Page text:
#1: 56% of Companies Experienced a Supply Chain Disruption in the Past 12 Months
This is a number that is consistent from year to year—a majority of companies suffer from a recent supply chain disruption. It could be a natural disaster, a port closure, a fire…the list goes on. But the bottom line is that supply chain disruptions happen frequently. The most important thing to realize, though, is that it’s a mistake to think there’s nothing you can do about them. With a proper course of action, you can not only address disruptions quickly and effectively once they happen, you can also take proactive action based on predictive insights and avoid disruptions before they occur. There are major repercussions to supply chain risk—but with the proper tools in place, they don’t have to affect you.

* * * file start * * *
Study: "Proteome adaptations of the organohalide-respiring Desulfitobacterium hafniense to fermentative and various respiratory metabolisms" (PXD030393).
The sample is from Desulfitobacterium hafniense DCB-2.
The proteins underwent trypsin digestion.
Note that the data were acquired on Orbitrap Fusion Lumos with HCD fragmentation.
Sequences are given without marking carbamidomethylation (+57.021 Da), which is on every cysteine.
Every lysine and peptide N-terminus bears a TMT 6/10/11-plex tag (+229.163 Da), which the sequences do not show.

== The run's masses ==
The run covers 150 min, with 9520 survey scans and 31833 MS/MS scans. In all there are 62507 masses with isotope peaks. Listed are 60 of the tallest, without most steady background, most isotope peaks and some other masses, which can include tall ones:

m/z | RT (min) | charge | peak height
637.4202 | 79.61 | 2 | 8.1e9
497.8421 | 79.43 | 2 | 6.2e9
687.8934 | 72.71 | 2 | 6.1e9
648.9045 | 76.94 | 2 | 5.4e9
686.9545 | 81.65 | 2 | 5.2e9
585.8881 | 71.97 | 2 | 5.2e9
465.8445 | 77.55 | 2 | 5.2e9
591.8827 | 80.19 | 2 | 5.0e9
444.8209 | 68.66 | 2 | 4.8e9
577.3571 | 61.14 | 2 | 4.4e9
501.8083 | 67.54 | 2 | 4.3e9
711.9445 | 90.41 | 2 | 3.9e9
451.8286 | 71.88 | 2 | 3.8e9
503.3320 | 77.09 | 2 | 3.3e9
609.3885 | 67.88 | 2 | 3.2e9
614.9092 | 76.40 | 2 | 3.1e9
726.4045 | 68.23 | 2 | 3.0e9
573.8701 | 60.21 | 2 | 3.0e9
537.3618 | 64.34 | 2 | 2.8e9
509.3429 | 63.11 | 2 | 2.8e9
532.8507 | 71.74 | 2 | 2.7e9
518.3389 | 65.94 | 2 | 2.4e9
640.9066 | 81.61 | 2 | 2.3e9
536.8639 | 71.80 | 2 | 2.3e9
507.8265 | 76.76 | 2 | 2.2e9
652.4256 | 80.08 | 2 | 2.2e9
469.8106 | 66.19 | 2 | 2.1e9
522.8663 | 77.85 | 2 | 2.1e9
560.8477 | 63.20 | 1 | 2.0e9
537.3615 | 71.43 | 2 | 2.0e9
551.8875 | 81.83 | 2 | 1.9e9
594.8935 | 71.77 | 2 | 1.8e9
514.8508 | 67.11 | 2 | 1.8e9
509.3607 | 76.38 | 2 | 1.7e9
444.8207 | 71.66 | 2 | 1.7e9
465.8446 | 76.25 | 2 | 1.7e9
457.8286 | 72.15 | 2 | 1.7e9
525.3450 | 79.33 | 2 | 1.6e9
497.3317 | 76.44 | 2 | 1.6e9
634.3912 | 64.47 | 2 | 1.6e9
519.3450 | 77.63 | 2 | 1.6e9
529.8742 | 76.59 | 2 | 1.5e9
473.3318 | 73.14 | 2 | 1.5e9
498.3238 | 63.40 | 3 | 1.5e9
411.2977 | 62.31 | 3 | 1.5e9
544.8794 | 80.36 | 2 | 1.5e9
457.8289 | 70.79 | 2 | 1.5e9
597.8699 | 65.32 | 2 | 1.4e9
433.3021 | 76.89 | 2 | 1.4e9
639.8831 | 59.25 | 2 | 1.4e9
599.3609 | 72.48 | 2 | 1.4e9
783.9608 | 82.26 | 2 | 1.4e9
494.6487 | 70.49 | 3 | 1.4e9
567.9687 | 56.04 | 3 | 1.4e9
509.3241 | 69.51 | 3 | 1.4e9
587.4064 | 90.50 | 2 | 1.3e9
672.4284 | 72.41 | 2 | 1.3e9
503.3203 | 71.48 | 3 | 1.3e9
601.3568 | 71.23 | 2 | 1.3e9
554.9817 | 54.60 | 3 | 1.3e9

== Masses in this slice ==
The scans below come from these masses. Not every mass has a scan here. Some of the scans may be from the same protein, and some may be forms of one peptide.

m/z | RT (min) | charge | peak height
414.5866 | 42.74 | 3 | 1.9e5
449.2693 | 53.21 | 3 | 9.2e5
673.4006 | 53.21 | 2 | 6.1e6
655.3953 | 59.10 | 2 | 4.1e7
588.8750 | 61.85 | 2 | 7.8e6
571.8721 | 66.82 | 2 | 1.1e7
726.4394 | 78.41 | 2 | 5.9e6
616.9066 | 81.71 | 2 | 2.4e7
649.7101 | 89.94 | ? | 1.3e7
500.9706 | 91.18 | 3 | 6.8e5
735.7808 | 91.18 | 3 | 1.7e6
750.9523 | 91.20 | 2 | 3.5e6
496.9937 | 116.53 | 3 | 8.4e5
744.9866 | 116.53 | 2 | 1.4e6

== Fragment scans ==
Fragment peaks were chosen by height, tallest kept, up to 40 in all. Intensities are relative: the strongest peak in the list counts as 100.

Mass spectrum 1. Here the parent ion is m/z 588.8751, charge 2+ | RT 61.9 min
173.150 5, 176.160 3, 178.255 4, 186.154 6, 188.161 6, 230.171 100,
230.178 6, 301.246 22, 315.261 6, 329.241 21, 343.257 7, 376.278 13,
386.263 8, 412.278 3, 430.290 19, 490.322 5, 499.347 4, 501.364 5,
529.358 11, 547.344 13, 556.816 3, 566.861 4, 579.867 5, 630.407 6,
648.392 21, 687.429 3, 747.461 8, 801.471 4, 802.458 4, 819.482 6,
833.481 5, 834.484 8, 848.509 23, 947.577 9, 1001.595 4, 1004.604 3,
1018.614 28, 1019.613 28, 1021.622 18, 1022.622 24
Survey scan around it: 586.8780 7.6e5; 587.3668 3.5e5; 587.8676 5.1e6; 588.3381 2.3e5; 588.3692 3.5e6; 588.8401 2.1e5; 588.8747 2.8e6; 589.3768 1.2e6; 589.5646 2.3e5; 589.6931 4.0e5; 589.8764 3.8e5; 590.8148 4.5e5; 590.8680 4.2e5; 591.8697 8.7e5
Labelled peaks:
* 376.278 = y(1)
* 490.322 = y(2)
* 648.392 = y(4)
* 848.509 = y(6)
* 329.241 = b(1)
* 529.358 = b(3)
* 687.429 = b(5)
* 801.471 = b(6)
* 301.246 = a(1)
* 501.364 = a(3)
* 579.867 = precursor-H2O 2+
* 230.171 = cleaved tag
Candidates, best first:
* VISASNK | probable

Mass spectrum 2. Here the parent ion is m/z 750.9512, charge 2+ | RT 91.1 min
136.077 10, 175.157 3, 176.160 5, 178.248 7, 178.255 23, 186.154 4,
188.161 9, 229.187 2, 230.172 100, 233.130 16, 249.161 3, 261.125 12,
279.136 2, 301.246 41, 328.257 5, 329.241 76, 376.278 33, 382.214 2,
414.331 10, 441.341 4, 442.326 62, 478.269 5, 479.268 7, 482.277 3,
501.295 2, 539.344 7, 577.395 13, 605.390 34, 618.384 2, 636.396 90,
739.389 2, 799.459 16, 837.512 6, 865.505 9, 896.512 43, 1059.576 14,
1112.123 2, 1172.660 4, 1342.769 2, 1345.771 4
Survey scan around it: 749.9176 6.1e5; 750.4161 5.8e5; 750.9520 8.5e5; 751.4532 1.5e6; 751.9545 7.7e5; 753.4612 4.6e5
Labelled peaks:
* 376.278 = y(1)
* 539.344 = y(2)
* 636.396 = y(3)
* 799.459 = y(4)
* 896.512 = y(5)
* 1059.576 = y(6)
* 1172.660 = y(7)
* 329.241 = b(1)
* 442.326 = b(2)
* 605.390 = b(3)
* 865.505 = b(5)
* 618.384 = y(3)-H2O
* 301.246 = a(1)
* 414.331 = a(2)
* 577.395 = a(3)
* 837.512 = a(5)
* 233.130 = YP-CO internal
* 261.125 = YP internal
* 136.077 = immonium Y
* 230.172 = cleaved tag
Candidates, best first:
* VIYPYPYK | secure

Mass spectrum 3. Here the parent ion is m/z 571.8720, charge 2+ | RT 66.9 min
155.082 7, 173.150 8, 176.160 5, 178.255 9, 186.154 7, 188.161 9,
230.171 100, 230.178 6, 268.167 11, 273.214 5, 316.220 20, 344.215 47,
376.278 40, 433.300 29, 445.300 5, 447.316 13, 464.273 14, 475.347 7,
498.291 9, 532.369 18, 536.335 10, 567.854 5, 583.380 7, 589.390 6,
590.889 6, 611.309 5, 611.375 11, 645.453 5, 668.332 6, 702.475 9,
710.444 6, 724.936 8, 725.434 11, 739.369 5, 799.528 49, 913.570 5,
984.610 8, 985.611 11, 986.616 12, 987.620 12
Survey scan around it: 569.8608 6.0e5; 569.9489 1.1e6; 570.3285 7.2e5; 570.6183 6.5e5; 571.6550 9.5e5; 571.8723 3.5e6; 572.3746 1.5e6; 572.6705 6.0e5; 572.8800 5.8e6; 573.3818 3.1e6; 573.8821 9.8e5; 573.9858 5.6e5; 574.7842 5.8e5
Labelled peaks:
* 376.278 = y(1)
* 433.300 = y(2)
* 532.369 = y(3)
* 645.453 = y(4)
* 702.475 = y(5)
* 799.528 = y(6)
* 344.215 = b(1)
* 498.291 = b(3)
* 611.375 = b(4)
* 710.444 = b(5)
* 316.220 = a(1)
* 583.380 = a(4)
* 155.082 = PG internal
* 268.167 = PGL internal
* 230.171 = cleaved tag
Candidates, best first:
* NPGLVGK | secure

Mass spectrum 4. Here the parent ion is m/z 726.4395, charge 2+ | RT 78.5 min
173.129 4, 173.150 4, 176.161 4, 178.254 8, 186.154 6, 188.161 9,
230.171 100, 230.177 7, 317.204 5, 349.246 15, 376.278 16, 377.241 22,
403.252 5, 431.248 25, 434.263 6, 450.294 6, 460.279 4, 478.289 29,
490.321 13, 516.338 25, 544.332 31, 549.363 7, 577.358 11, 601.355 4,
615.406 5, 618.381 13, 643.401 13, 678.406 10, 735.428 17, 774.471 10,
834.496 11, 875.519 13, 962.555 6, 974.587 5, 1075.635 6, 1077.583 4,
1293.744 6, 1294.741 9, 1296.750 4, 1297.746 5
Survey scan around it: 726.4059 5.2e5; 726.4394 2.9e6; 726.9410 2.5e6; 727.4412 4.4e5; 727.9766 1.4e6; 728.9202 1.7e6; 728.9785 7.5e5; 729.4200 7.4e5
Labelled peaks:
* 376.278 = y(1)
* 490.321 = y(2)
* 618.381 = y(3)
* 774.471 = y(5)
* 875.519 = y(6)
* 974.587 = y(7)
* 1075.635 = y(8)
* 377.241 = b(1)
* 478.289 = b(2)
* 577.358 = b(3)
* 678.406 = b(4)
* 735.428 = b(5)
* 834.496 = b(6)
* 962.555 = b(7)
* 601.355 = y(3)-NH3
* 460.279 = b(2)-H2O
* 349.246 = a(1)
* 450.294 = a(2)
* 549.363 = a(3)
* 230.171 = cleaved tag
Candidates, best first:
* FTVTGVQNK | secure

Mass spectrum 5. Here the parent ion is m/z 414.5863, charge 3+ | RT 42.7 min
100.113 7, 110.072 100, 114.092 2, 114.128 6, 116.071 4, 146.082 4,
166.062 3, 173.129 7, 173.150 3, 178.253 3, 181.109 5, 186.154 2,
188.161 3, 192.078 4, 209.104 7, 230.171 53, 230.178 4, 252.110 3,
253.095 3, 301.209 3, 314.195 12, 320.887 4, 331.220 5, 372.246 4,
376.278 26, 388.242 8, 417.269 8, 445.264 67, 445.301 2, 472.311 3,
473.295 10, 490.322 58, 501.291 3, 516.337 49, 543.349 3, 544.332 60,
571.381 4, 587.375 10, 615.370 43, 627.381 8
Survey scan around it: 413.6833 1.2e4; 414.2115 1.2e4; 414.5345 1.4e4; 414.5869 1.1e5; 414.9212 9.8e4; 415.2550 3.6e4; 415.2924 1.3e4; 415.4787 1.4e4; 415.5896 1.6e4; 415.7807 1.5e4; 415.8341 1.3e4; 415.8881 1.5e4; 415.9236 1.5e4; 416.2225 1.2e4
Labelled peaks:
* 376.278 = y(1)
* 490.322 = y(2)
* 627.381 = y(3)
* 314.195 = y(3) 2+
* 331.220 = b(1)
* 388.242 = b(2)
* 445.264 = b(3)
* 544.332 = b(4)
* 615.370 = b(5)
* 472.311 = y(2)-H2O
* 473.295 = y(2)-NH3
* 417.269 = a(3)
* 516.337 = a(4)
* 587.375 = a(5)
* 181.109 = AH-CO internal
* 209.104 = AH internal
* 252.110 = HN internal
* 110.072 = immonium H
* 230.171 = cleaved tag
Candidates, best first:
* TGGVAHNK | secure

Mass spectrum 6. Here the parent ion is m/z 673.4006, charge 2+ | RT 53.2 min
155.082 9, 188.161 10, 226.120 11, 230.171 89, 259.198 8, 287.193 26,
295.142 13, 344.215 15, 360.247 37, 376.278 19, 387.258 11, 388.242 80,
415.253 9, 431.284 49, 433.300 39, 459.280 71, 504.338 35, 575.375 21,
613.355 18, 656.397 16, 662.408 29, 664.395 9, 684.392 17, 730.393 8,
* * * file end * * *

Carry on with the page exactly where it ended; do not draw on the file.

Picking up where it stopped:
#2: Financial Loss and Reputational Damage: Two Top Impacts of Supply Disruption
The BCI report also showed that two of the top impacts of a supply chain disruption were financial loss and reputational damage. No one should be surprised about financial loss—when something disrupts your business, you’re going to lose money. If you can’t deliver goods to your customer, you’re going to lose money. If a shipment of your supplies is destroyed in a hurricane, you’re going to lose money. If a strike shuts down some of your key plants, you’re going to lose money. This is a no-brainer. We're not surprised, and neither are you.
This is why we think the reputational aspect of this story is so important. What people don’t realize often enough is the reputational damage that a supply chain disruption can have. Imagine, for example, that one of your suppliers suddenly ends up in the news because of child labor violations—and you find out about it when your social media team tells you that customers are rioting on Twitter. Being on top of your supply chain isn’t just about fighting literal fires. It’s about knowing how to deal with the figurative ones, too—and, more importantly, avoiding them in the first place.